Ireland: Mining, Minerals and Fuel Resources

Topics Covered

Welcome to Ireland
Overview of Resources
Industrial Minerals and Gemstones

Welcome to Ireland

Ireland is a small island nation located to the west of United Kingdom. The total area of the country is 70,273 km2, and it has a population of 4,722,028 as of July 2011. The country’s climate is mostly temperate maritime.

The national flag of Ireland.
Image Credit: CIA Factbook.

Ireland gained independence from UK after years of guerrilla warfare and then withdrew from British Commonwealth to become a part of the European Union (EU).

Ireland has a trade-dependent economy, with minerals accounting for 1% of its exports and the mining sector accounting for 1% of the country’s GDP. The financial downturn during 2008–2010 badly affected the mineral industry. The budget deficit of 2010 reached 32.4% of the GDP making the deficit the largest in the world. The country’s GDP as of 2011 was $183.9 billion.

The mining industry of Ireland is small, employing about 1000 people. The natural resources of the country consist of silver, copper, lead, zinc, natural gas, peat, barite, limestone, dolomite, and gypsum.

Overview of Resources

Ireland is one of the top producers of lead and zinc in the world. However, the mining sector and related industries added only a small percentage of the country’s GDP.

Most of the mining companies are privately owned. As a member of the EU, 50% of its exports go to countries within the EU.

The major mineral export partners of the country include:

  • United States, 22.1%
  • United Kingdom, 16.1%
  • Belgium, 15.1%
  • Germany, 8.1%
  • France, 5.3%
  • Spain, 4.2%

The map of Ireland. Image Credit: CIA Factbook.


There are five operating mines dealing with zinc and lead mining in Ireland. Out of the five, the Tara lead and zinc mine, in Navan, Co. Meath, owned by Boliden Tara Mines Ltd. (a subsidiary of Boliden AB of Sweden) is considered to be the leading zinc mine in terms of volume in the EU.

In early 2010, Galmoy Mines Ltd. resumed lead mining operations at its Galmoy Mine after being shut down due to the global decrease in prices of base metals in 2009. The Galmoy underground zinc mine is under closure status as most of the remnant ore has been extracted. Mining operations are expected to conclude during the course of this year but the sales are stated to continue till early 2013.

In 2010, United Company RUSAL of Russia also resumed operations at its alumina refinery located in Aughinish Island. The company produced 1.86 million Mt of alumina, which was a 50% increase in comparison to the production statistics of 2009.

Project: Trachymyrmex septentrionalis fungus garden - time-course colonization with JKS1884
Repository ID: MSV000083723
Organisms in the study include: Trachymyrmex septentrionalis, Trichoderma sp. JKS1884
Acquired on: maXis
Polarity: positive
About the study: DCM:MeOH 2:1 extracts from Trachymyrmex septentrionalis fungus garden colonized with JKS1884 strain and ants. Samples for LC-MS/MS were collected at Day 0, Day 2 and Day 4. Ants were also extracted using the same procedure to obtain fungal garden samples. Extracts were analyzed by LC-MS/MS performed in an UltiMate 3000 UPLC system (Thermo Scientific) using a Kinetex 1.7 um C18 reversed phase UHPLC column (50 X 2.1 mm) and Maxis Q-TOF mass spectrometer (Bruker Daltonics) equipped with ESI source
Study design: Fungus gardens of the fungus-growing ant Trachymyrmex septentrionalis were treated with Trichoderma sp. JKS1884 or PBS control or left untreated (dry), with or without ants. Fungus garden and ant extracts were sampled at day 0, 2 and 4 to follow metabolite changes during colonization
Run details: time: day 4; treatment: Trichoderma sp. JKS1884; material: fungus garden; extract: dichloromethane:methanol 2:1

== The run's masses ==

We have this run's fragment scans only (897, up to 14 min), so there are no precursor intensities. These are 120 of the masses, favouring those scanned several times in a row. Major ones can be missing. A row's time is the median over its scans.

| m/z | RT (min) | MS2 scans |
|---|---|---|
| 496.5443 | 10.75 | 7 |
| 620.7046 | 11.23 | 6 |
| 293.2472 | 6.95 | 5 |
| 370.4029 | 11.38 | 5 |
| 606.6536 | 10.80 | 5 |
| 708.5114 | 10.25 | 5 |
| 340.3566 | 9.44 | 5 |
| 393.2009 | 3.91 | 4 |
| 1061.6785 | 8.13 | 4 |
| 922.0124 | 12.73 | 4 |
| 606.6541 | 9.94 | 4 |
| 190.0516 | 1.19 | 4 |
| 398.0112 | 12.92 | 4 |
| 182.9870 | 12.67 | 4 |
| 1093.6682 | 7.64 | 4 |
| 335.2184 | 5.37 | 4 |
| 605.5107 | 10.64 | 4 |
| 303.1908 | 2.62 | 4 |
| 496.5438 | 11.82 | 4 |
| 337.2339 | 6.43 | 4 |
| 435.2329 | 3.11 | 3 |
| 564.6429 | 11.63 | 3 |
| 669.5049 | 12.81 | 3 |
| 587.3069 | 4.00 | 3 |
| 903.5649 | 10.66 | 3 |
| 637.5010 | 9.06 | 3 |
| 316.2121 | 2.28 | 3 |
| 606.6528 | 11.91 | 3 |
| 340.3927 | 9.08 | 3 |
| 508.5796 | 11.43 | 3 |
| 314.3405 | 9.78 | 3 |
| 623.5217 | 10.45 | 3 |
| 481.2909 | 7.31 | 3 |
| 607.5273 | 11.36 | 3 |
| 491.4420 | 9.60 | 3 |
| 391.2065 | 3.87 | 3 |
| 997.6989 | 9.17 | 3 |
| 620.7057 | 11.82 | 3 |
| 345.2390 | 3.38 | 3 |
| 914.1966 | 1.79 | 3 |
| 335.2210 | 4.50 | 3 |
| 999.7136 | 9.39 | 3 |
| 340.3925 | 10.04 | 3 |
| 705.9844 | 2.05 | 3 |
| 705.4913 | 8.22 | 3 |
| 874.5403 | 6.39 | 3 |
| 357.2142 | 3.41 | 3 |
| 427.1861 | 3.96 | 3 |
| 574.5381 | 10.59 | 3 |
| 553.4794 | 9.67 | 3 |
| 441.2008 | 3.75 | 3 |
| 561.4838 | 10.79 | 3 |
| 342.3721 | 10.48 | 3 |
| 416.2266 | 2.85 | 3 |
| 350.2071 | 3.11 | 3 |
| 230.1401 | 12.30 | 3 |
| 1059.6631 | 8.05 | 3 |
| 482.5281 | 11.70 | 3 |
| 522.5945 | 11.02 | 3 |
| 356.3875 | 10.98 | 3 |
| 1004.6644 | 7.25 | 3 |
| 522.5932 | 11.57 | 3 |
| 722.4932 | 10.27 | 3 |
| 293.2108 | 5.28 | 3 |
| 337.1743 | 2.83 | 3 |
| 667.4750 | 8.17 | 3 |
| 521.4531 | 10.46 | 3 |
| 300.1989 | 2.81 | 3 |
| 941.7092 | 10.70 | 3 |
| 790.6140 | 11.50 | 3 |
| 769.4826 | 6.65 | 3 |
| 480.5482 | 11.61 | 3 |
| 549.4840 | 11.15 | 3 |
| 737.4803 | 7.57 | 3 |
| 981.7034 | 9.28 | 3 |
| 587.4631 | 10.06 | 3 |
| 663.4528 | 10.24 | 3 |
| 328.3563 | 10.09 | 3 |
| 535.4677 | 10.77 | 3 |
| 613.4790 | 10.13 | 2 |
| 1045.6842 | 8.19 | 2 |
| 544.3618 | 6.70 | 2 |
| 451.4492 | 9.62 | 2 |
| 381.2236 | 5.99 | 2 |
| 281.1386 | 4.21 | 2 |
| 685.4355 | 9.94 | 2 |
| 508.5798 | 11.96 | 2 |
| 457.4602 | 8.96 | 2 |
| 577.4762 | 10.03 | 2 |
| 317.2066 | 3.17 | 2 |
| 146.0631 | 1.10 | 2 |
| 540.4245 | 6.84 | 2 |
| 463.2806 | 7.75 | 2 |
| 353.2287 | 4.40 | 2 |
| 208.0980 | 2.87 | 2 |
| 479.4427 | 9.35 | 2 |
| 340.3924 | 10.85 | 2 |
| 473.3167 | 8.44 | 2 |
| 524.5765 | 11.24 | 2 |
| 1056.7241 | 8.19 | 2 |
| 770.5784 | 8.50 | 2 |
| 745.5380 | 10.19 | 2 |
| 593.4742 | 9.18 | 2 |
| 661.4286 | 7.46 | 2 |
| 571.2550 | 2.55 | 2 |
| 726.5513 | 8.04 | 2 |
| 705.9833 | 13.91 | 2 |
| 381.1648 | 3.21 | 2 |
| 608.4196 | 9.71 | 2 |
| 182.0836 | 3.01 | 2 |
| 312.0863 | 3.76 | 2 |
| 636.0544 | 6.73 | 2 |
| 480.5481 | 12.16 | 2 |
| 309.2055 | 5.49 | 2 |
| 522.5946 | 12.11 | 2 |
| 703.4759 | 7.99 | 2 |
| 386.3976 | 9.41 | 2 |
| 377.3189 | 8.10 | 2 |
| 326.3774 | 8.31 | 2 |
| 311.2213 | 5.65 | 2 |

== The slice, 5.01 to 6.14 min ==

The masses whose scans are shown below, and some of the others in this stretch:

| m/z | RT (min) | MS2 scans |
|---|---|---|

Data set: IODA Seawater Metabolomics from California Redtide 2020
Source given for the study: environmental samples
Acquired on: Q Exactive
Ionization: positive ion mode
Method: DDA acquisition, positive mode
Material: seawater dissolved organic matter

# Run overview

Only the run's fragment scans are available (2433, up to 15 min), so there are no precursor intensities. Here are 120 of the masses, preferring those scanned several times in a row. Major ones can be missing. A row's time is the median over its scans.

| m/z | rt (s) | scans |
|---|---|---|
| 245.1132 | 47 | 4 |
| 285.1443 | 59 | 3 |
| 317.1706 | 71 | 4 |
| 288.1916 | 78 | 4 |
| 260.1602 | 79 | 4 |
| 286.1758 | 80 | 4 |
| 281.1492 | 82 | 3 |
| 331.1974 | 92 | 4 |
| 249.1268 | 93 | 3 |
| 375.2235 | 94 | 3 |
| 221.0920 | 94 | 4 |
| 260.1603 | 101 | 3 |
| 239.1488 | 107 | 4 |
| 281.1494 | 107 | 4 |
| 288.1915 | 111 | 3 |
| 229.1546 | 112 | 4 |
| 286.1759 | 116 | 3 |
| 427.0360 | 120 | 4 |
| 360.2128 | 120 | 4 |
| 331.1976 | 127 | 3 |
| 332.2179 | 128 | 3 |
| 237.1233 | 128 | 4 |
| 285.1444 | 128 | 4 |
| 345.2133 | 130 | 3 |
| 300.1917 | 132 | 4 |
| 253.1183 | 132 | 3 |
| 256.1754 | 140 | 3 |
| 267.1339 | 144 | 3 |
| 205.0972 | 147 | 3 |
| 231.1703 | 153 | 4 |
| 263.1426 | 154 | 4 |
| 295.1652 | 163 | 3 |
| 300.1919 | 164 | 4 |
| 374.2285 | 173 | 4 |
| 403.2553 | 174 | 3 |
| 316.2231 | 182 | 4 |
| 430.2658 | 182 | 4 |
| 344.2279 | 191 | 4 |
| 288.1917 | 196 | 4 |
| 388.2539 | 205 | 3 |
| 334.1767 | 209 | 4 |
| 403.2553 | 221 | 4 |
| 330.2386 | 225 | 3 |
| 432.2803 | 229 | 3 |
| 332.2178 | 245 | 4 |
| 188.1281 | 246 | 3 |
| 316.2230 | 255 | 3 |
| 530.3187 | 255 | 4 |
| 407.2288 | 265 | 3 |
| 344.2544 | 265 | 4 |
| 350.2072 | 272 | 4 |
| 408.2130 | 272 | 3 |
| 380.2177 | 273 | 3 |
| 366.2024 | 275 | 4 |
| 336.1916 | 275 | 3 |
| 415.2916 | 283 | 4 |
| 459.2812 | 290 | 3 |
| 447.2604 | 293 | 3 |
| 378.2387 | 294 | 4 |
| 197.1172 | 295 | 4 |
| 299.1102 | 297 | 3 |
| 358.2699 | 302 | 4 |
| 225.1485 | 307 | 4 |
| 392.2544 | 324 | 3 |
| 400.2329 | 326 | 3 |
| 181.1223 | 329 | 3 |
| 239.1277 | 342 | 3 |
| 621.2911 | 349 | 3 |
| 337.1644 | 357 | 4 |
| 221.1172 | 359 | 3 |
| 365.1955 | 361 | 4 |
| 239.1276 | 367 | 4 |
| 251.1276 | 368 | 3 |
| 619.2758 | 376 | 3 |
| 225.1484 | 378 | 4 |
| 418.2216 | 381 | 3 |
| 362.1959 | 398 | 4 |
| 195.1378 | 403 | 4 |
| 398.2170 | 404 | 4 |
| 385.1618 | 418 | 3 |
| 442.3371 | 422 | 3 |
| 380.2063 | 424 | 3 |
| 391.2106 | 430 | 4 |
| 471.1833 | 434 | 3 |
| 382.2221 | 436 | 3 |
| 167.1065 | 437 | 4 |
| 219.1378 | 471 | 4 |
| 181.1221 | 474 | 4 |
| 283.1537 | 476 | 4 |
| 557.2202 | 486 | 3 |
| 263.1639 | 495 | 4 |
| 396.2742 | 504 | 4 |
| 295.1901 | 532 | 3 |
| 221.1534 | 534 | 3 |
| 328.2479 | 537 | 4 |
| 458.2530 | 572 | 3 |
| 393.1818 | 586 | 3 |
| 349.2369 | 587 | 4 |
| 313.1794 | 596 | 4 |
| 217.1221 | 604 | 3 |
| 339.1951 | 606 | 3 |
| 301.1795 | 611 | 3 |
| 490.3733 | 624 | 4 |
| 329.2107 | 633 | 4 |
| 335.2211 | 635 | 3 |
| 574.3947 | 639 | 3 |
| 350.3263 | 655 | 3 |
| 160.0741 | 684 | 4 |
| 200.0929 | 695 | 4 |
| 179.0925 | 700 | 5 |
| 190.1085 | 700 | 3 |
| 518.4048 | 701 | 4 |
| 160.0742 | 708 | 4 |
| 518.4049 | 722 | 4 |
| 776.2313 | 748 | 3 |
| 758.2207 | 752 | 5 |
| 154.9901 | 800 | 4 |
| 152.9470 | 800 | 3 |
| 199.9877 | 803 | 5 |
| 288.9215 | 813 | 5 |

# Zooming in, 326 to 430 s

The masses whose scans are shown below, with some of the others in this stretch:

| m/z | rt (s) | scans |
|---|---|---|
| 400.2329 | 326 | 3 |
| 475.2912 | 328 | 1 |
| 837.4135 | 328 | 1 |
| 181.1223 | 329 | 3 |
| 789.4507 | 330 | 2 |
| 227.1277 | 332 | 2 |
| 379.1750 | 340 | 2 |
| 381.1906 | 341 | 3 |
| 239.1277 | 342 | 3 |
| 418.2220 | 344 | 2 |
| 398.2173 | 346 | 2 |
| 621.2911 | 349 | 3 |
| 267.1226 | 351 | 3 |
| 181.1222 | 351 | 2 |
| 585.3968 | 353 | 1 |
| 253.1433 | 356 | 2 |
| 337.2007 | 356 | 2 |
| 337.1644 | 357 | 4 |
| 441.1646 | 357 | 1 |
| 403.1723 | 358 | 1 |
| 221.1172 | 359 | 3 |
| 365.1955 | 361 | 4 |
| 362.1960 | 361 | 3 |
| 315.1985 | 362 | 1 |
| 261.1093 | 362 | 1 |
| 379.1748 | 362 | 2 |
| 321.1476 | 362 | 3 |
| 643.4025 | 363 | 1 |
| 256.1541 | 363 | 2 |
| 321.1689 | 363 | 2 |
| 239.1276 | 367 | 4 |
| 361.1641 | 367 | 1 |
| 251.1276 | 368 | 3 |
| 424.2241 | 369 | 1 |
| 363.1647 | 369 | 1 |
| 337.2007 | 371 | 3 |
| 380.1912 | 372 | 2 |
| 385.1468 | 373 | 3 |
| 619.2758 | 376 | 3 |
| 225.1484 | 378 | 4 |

Industrial Minerals and Gemstones

Dolomite and limestone are produced by Roadstone Wood from an open pit mine at Maddoxtown.

Irish Gypsum conducted gypsum extraction from two mines in southern Co. Monaghan.

About 300,000 t of gypsum was produced from an opencast operation in Knocknacran and an underground mine at Drummond in 2010.


Ireland’s zinc ore mining operations are expected to continue steadily in the coming years, and experts state that the country is likely to remain a substantial producer of alumina and lead ore.

Many mining companies are conducting exploration activities to locate new mineral resources, but the importance of gold, lead, and zinc will remain unchanged.

The country is keen on improving its oil and gas exploration activities to upgrade the energy sector, especially exploration activities for petroleum and gas off the coast of Ireland.

Companies such as Connemara Mining, an exploration firm, continue operating in the mining sector and own several licenses including zinc/lead exploration licenses. Several surveys indicate positive results for gold mineralization on the Wicklow-Wexford border. It owns 34 licenses covering an area of approximately 1,250 km2.

Ireland’s mining sector may not be a very significant contributor to the economy but it is definitely on the path to steady growth and development.

Disclaimer: The Author of this article does not imply any investment recommendation and some content is speculative in nature. The Author is not affiliated in any way with any companies mentioned and all statistical information is publically available.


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